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South Korea launching facial recognition CCTV pilot to trace COVID cases

South Korea launching facial recognition CCTV pilot to trace COVID cases

South Korea is planning to add facial recognition to the technology arsenal of its contact-tracing initiative, with the hope of saving numerous hours of labor and speed up notifications of potential exposure to COVID-19, according to Thomson Reuters.

Bucheon, a city of more than 800,000 at the edge of Seoul, has been granted Won 1.6 billion (US$1.35 million) from the country’s Ministry of Science and ICT, and contributed an additional Won 500 million ($ million) of its budget to develop the facial recognition system for tracking the movements and contact of infected people on footage from 10,820 CCTV cameras. The system can reportedly track the paths of up to ten people in between five and ten minutes.

The system is slated to become operational in January, according to a Bucheon city official. The official says the biometric technology is intended in part to reduce the strain on overworked tracing teams, who Reuters reports have at times worked 24-hour shifts to trace and contact potential coronavirus cases.

“It sometimes takes hours to analyse a single CCTV footage. Using visual recognition technology will enable that analysis in an instant,” Tweeted Bucheon mayor Jang Deog-cheon when the city was bidding for the national pilot project a year ago, according to Reuters.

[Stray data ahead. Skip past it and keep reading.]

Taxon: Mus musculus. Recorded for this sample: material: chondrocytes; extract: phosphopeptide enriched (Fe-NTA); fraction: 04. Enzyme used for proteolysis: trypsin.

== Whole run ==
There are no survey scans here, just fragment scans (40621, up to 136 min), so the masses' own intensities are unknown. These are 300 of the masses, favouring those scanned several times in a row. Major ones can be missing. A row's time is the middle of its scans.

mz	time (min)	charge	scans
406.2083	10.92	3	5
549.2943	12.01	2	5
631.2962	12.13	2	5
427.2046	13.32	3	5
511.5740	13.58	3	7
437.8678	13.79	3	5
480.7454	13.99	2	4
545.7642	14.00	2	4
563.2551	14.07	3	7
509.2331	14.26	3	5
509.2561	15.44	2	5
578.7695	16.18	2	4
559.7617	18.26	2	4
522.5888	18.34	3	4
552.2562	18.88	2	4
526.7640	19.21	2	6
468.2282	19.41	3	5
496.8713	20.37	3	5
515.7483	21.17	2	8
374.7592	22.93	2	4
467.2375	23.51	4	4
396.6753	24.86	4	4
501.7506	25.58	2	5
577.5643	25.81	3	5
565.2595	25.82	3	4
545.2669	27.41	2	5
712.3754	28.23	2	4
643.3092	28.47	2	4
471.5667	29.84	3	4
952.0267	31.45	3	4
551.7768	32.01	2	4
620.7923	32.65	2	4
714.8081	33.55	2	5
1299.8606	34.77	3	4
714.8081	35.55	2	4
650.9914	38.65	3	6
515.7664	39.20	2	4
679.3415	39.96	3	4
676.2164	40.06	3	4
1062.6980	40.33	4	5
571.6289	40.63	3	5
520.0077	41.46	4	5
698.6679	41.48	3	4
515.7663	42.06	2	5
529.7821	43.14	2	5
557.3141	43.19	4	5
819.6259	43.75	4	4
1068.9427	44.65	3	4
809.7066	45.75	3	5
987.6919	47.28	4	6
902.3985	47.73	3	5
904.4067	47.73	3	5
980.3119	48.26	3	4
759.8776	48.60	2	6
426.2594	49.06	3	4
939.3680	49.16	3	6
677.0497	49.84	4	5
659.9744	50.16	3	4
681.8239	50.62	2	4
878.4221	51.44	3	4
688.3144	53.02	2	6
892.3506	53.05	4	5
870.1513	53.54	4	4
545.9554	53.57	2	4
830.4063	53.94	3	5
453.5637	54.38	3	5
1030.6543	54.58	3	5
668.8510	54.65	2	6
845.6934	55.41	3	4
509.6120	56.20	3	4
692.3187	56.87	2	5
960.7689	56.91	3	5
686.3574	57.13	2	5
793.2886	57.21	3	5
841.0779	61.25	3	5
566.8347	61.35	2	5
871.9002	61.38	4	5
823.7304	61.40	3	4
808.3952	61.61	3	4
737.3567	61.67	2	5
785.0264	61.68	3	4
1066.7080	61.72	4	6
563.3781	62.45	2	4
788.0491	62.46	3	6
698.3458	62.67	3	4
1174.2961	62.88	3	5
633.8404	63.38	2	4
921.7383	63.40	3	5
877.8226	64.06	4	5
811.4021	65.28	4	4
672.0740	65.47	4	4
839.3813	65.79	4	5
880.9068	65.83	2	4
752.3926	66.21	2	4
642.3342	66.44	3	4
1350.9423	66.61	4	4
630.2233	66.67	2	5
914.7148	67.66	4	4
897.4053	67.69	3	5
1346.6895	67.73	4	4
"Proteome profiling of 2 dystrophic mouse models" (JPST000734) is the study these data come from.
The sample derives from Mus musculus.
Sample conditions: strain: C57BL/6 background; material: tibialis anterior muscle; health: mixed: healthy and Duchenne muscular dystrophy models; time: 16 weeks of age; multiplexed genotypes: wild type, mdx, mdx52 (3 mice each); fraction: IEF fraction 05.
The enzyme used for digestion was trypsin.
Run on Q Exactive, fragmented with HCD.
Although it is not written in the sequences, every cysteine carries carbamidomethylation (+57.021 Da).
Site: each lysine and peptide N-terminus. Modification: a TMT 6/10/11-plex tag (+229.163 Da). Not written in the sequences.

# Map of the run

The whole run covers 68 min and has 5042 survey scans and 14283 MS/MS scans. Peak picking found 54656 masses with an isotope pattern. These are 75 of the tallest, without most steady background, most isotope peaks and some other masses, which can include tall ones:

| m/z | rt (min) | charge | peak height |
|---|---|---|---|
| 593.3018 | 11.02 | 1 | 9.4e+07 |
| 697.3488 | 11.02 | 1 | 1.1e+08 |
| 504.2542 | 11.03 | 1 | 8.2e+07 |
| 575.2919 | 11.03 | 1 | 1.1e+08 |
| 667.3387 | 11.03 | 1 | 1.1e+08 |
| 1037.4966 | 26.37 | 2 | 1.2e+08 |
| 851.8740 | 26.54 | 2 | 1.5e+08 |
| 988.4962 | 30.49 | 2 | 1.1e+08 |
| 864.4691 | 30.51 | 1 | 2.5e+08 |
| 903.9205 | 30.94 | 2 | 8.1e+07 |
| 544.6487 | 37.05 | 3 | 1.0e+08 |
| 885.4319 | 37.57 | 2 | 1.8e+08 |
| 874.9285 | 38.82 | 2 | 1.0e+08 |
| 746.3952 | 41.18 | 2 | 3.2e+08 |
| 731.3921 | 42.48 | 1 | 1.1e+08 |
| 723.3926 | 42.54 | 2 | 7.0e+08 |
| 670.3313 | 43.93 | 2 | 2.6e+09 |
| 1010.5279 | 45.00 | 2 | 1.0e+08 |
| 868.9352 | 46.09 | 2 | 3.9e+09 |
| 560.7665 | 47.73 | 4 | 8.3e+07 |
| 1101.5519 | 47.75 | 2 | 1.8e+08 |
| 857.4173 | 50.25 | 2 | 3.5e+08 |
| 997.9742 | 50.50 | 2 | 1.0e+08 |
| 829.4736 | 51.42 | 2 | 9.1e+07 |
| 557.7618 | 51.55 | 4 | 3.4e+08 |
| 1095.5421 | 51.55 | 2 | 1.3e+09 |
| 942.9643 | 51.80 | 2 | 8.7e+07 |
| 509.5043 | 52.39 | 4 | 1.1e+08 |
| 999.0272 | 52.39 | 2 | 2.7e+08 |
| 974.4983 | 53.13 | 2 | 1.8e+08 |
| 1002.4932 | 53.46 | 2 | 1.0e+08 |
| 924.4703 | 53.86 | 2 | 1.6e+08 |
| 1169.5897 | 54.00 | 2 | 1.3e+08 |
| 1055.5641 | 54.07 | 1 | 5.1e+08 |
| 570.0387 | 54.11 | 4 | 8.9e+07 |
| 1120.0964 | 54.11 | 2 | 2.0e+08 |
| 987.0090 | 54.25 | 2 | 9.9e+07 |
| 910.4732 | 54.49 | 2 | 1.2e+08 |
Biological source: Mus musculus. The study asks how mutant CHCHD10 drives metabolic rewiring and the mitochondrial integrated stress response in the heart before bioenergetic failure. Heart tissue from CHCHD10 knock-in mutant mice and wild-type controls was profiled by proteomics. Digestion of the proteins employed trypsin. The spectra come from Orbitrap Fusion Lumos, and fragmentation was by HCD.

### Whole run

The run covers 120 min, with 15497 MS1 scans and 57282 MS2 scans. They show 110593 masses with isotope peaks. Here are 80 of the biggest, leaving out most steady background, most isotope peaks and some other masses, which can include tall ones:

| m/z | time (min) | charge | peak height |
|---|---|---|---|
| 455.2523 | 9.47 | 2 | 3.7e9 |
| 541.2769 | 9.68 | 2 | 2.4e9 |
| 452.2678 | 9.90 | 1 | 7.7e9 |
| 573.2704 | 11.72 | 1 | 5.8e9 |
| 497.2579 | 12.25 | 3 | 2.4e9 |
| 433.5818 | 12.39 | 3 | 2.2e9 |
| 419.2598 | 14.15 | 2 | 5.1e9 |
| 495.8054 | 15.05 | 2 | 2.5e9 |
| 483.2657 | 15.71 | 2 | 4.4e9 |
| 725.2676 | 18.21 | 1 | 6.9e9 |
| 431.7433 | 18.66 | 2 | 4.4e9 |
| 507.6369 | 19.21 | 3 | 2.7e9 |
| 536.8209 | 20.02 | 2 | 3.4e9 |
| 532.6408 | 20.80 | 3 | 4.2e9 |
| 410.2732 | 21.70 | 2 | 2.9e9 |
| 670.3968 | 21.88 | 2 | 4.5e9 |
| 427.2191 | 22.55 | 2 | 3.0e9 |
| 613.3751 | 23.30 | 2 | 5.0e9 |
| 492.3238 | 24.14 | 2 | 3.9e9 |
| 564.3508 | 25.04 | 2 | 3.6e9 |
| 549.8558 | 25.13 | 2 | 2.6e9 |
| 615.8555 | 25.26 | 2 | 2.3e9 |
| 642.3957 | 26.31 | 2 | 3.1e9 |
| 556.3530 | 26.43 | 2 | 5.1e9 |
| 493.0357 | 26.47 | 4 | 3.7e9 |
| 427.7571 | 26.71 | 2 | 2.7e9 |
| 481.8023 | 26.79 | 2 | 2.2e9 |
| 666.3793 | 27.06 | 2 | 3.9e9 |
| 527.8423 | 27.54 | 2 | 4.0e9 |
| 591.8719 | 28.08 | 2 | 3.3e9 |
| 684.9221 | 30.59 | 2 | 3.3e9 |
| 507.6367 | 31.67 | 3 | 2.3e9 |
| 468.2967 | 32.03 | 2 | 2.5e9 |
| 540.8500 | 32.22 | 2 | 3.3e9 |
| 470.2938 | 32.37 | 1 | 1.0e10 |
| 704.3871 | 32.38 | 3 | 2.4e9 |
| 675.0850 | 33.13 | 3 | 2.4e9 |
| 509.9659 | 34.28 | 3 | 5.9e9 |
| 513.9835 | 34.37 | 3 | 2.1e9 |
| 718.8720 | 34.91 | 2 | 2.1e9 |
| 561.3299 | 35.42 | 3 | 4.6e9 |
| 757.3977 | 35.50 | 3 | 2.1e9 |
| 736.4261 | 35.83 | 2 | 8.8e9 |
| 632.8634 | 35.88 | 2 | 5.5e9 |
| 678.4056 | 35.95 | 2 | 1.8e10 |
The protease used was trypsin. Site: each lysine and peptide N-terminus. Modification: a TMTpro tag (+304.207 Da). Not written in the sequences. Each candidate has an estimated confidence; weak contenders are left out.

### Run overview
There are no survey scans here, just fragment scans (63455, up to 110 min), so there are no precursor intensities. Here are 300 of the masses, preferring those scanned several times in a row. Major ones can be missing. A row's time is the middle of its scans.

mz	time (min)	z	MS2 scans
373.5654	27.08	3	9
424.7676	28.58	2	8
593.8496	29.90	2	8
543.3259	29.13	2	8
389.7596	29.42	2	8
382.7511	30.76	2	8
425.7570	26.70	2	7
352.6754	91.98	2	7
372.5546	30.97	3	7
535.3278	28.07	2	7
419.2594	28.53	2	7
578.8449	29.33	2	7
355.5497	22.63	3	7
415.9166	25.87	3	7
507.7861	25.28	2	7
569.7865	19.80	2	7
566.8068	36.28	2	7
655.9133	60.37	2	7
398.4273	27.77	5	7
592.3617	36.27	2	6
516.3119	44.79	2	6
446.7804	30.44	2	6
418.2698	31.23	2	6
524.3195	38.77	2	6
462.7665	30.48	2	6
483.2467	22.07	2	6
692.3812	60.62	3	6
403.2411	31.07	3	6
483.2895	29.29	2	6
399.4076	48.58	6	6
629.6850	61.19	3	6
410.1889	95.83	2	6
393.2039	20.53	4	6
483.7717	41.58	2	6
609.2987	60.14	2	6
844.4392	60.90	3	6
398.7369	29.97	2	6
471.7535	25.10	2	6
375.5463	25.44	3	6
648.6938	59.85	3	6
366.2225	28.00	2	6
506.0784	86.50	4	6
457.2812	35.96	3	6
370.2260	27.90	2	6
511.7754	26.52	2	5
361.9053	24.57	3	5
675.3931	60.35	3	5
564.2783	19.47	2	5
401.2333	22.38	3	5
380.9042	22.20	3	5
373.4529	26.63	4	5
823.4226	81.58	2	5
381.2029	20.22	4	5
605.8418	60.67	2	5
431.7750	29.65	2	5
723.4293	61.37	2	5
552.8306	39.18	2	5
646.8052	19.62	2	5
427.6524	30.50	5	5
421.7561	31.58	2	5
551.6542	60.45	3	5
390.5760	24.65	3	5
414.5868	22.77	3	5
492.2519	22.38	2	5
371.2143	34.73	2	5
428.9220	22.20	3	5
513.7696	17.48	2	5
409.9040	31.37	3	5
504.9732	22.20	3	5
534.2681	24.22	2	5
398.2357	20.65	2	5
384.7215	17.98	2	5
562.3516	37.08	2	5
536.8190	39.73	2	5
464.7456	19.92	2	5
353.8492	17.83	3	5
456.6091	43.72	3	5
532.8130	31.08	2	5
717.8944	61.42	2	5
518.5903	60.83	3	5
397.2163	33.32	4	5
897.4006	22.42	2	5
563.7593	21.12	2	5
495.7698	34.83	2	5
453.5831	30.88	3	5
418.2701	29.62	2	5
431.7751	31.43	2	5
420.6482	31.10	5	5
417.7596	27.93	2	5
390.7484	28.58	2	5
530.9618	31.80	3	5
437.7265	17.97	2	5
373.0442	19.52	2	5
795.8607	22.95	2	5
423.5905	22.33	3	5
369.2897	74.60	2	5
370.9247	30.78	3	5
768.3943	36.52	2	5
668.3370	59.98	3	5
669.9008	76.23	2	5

The pilot will involve a team of around ten staff operating at a public health center.

Authorities also hope the system will help mitigate the effect of individuals being less than forthcoming about their activities.

A legislator from the country’s main parliamentary opposition party, People Power Party, told Reuters that COVID is being used as a pretext for surveillance reminiscent of “Big Brother” and totalitarian states, raising reservations related to funding and consent.

The city official suggested that the rules for contact tracers protect individuals’ privacy. He also said that while consent is needed to track people with facial recognition, the system can also track people through their clothes, and even silhouettes.

A smart city trial in Busan recently drew the attention of the LA Times for its extensive public surveillance, though that system stops short of facial recognition.

Trust in government use of biometrics in South Korea has been damaged, however, by a biometric data-sharing scandal.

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